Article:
MOSCOW (RNS) — A Russian court has sentenced a Danish member of the Jehovah’s Witnesses to six years on extremism charges in a case that has rekindled memories of the Soviet-era persecution of Christians and triggered widespread international criticism.
Dennis Christensen, a 46-year-old carpenter who has lived in Russia for more than two decades, was sentenced on Wednesday by a court in Oryol, a city some 200 miles south of Moscow.
The Danish national had spent almost two years in a pre-trial detention facility after being detained by armed police and officers from the FSB security service during a raid on a Jehovah’s Witness prayer hall in Oryol in May 2017.
Christensen is the first Jehovah’s Witness to be sentenced to prison in Russia since the country’s Supreme Court declared the pacifist Christian denomination an “extremist organization” in 2017, putting it on par with the Islamic State militant group and neo-Nazi movements.
The Supreme Court claims Jehovah’s Witnesses promote the “exclusivity and supremacy” of their beliefs.
Prosecutors said Christensen had organized the religious activities of the Jehovah’s Witnesses in Oryol, an offense that carries a maximum sentence of 10 years behind bars. They did not cite, however, any specific examples of what exactly was “extremist” about his actions.
His wife, Irina Christensen, a Russian national, said the allegations against her husband were “absurd” and that he was a law-abiding person.
His attorney spoke to reporters in Moscow on Friday (Feb. 8).
“Nothing Christensen did posed any danger to society,” Anton Bogdanov, Christensen’s attorney, said at a press conference. Bogdanov also said that the court’s decision had effectively criminalized “peaceful religious practices” such as praying, singing hymns and Bible study.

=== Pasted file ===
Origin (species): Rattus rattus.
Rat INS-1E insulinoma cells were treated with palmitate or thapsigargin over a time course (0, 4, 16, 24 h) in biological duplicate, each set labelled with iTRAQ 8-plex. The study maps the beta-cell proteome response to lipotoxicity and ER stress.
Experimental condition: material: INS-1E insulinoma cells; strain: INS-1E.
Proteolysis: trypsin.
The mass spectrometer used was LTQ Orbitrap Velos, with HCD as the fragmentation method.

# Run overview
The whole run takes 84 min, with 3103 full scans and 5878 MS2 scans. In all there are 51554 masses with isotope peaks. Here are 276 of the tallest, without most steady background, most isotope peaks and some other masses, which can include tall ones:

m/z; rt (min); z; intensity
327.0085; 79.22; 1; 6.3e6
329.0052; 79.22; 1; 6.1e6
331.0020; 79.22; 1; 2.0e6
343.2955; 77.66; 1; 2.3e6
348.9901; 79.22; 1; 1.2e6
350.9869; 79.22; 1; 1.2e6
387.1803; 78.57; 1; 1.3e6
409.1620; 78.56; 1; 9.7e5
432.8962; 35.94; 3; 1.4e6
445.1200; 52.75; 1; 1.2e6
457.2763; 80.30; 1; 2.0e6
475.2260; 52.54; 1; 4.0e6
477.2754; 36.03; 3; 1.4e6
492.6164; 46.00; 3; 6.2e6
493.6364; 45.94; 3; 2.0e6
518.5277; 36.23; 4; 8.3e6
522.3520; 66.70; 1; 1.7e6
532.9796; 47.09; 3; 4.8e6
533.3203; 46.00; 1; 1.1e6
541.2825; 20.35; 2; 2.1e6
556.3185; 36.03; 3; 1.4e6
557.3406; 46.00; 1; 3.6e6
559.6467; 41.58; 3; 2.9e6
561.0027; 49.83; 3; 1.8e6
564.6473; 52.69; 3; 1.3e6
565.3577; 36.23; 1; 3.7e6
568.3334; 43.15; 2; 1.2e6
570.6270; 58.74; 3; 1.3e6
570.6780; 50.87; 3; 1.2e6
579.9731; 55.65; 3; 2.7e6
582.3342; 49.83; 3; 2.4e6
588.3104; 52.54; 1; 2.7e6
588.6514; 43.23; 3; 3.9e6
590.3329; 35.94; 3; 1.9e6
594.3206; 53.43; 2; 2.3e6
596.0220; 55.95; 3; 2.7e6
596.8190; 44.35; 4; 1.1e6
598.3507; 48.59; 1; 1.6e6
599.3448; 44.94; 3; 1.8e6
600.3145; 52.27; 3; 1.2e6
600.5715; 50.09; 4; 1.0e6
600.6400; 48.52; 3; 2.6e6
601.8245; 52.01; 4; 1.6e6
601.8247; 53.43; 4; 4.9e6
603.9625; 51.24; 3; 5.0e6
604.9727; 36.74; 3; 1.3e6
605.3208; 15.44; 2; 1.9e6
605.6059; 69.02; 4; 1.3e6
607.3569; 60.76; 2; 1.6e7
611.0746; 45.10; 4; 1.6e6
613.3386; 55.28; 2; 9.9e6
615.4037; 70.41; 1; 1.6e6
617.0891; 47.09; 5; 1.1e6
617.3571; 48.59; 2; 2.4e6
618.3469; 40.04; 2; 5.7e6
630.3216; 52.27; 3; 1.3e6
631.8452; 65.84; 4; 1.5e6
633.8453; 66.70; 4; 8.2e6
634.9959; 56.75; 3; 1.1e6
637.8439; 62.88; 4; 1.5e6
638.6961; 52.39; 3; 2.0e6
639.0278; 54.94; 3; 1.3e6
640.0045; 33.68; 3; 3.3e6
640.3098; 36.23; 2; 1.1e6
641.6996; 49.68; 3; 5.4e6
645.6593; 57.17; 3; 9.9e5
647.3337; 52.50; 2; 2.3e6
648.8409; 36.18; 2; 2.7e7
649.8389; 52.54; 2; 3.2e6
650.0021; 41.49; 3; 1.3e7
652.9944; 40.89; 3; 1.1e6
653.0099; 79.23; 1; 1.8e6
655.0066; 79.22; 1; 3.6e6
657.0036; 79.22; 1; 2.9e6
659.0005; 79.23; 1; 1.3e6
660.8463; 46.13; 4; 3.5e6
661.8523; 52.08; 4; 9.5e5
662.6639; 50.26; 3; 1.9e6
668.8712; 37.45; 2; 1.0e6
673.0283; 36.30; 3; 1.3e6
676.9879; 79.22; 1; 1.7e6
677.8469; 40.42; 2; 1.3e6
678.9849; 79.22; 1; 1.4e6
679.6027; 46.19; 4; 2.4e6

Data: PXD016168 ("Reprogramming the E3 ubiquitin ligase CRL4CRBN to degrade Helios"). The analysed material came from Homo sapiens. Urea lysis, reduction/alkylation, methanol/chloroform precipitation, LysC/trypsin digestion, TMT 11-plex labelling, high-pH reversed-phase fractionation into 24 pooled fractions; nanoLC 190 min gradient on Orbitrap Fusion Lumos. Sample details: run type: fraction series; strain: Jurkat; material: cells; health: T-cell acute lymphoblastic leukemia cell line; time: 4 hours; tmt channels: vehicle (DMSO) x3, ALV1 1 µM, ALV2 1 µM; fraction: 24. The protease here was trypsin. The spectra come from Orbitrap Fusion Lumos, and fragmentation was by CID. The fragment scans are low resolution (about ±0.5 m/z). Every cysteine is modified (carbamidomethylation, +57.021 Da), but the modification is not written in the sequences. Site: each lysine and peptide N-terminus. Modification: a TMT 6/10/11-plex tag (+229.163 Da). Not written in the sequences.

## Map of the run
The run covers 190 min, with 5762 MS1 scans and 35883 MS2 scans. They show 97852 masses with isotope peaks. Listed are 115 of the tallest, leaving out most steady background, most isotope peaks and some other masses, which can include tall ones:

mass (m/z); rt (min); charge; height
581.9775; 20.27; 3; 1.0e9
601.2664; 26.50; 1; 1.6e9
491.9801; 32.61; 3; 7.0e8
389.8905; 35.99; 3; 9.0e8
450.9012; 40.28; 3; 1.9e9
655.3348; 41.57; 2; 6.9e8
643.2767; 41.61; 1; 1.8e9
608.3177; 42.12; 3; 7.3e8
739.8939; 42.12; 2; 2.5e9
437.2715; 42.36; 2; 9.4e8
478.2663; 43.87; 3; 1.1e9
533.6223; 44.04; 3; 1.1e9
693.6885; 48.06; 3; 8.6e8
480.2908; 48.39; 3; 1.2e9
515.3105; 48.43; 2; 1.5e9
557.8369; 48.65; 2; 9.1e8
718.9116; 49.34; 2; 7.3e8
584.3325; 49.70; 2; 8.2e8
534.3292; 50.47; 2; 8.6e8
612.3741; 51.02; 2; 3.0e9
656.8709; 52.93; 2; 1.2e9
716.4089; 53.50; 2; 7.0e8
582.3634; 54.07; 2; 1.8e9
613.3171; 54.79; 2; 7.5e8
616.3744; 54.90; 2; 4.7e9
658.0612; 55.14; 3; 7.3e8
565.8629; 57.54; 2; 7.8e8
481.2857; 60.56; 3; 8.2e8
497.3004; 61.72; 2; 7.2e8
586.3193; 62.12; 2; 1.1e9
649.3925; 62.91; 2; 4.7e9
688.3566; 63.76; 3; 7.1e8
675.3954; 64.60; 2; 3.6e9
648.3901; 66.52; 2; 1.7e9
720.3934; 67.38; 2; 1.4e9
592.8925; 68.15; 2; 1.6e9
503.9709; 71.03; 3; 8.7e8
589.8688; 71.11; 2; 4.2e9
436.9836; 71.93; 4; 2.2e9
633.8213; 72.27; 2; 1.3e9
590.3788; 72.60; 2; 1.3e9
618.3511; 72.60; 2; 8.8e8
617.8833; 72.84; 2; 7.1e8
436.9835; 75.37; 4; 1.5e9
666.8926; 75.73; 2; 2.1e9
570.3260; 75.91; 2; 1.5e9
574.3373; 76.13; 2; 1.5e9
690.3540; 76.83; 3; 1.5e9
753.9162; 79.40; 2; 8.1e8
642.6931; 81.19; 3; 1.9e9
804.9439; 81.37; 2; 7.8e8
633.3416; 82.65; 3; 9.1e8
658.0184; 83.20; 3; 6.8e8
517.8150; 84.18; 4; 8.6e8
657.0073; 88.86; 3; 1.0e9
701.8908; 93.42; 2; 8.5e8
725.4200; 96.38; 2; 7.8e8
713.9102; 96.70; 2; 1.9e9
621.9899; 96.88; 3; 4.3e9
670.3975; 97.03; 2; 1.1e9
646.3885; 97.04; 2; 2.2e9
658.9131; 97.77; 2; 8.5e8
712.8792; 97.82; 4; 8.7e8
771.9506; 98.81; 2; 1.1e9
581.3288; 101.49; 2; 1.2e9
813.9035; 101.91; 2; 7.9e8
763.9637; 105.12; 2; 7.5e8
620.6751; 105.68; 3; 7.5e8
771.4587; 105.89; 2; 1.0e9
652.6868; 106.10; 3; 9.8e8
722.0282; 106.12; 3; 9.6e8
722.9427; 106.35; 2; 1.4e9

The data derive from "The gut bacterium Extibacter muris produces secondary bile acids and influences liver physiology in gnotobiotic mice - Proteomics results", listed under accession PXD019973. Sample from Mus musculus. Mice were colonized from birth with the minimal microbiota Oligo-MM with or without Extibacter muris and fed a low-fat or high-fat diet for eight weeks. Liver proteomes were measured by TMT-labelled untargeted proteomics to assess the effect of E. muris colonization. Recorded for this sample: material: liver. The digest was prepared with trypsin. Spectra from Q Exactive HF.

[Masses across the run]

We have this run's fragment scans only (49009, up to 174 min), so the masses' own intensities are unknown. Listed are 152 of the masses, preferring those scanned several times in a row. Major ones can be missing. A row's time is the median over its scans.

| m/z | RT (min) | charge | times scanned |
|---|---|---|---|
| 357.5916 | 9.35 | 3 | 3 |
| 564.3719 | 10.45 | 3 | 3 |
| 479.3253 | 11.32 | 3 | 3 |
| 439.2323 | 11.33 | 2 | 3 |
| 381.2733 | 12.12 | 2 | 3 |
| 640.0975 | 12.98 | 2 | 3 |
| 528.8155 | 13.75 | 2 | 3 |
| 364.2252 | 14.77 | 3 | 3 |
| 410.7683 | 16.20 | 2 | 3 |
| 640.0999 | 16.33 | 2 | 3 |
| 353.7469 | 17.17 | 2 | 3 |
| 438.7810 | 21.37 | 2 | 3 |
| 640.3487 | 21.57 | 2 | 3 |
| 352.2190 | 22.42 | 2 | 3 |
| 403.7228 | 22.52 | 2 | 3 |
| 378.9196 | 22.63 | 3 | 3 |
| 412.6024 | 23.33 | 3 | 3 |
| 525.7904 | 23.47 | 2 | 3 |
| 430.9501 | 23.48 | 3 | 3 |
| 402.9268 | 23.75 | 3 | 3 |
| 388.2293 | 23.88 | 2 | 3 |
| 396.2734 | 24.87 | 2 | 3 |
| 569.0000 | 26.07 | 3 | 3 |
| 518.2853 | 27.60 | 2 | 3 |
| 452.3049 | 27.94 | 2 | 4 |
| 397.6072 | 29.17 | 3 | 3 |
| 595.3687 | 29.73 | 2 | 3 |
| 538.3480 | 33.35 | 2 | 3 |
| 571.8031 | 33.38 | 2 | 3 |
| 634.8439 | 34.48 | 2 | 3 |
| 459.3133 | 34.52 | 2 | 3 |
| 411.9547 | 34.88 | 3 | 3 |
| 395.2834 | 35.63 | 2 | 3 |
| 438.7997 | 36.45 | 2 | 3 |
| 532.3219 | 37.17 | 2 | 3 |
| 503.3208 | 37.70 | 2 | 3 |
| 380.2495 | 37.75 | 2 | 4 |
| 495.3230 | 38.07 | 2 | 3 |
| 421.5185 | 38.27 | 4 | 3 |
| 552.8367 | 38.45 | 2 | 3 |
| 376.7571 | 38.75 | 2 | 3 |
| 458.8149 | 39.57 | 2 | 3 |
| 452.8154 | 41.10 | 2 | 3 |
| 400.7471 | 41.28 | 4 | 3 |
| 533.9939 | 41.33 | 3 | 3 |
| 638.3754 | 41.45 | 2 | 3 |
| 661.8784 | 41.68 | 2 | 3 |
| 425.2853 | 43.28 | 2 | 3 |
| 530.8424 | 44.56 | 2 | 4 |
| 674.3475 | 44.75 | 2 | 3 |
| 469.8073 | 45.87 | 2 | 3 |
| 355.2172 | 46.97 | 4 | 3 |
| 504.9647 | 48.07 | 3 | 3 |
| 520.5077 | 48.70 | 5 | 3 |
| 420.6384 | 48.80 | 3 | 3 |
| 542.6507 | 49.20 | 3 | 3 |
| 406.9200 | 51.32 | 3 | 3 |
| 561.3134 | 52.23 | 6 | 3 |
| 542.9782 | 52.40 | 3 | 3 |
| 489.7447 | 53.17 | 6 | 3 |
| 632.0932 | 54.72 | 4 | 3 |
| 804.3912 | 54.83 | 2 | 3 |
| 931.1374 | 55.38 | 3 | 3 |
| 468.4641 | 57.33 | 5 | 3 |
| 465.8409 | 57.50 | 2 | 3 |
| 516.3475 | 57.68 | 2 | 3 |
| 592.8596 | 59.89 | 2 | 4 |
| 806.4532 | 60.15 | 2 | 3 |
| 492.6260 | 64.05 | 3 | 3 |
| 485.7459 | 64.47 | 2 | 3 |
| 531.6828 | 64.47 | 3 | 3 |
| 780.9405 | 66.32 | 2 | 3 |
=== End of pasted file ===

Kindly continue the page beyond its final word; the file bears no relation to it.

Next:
Scores more Jehovah’s Witnesses have also been charged with participating in or organizing the group’s activities. Twenty-five Witnesses are behind bars awaiting trial or being tried, while another 24 are under house arrest.
There are an estimated 175,000 Jehovah’s Witnesses in Russia. Many converted to the faith after the collapse of the Soviet Union in 1991. Around 5,000 Jehovah’s Witnesses are estimated to have fled the country since the Supreme Court outlawed the group two years ago.
Many say they fear that their children could be taken away from them by the state.
The Kremlin’s crackdown on the Jehovah’s Witnesses has been accompanied by a wider state campaign against “foreign religions” amid tensions with the West over Syria and Ukraine.
In 2016, President Vladimir Putin, as part of vaguely worded anti-extremism and terrorism legislation, approved a law that outlawed missionary work carried out in Russia by groups like the Church of Jesus Christ of Latter-day Saints, Baptists, and Jehovah’s Witnesses.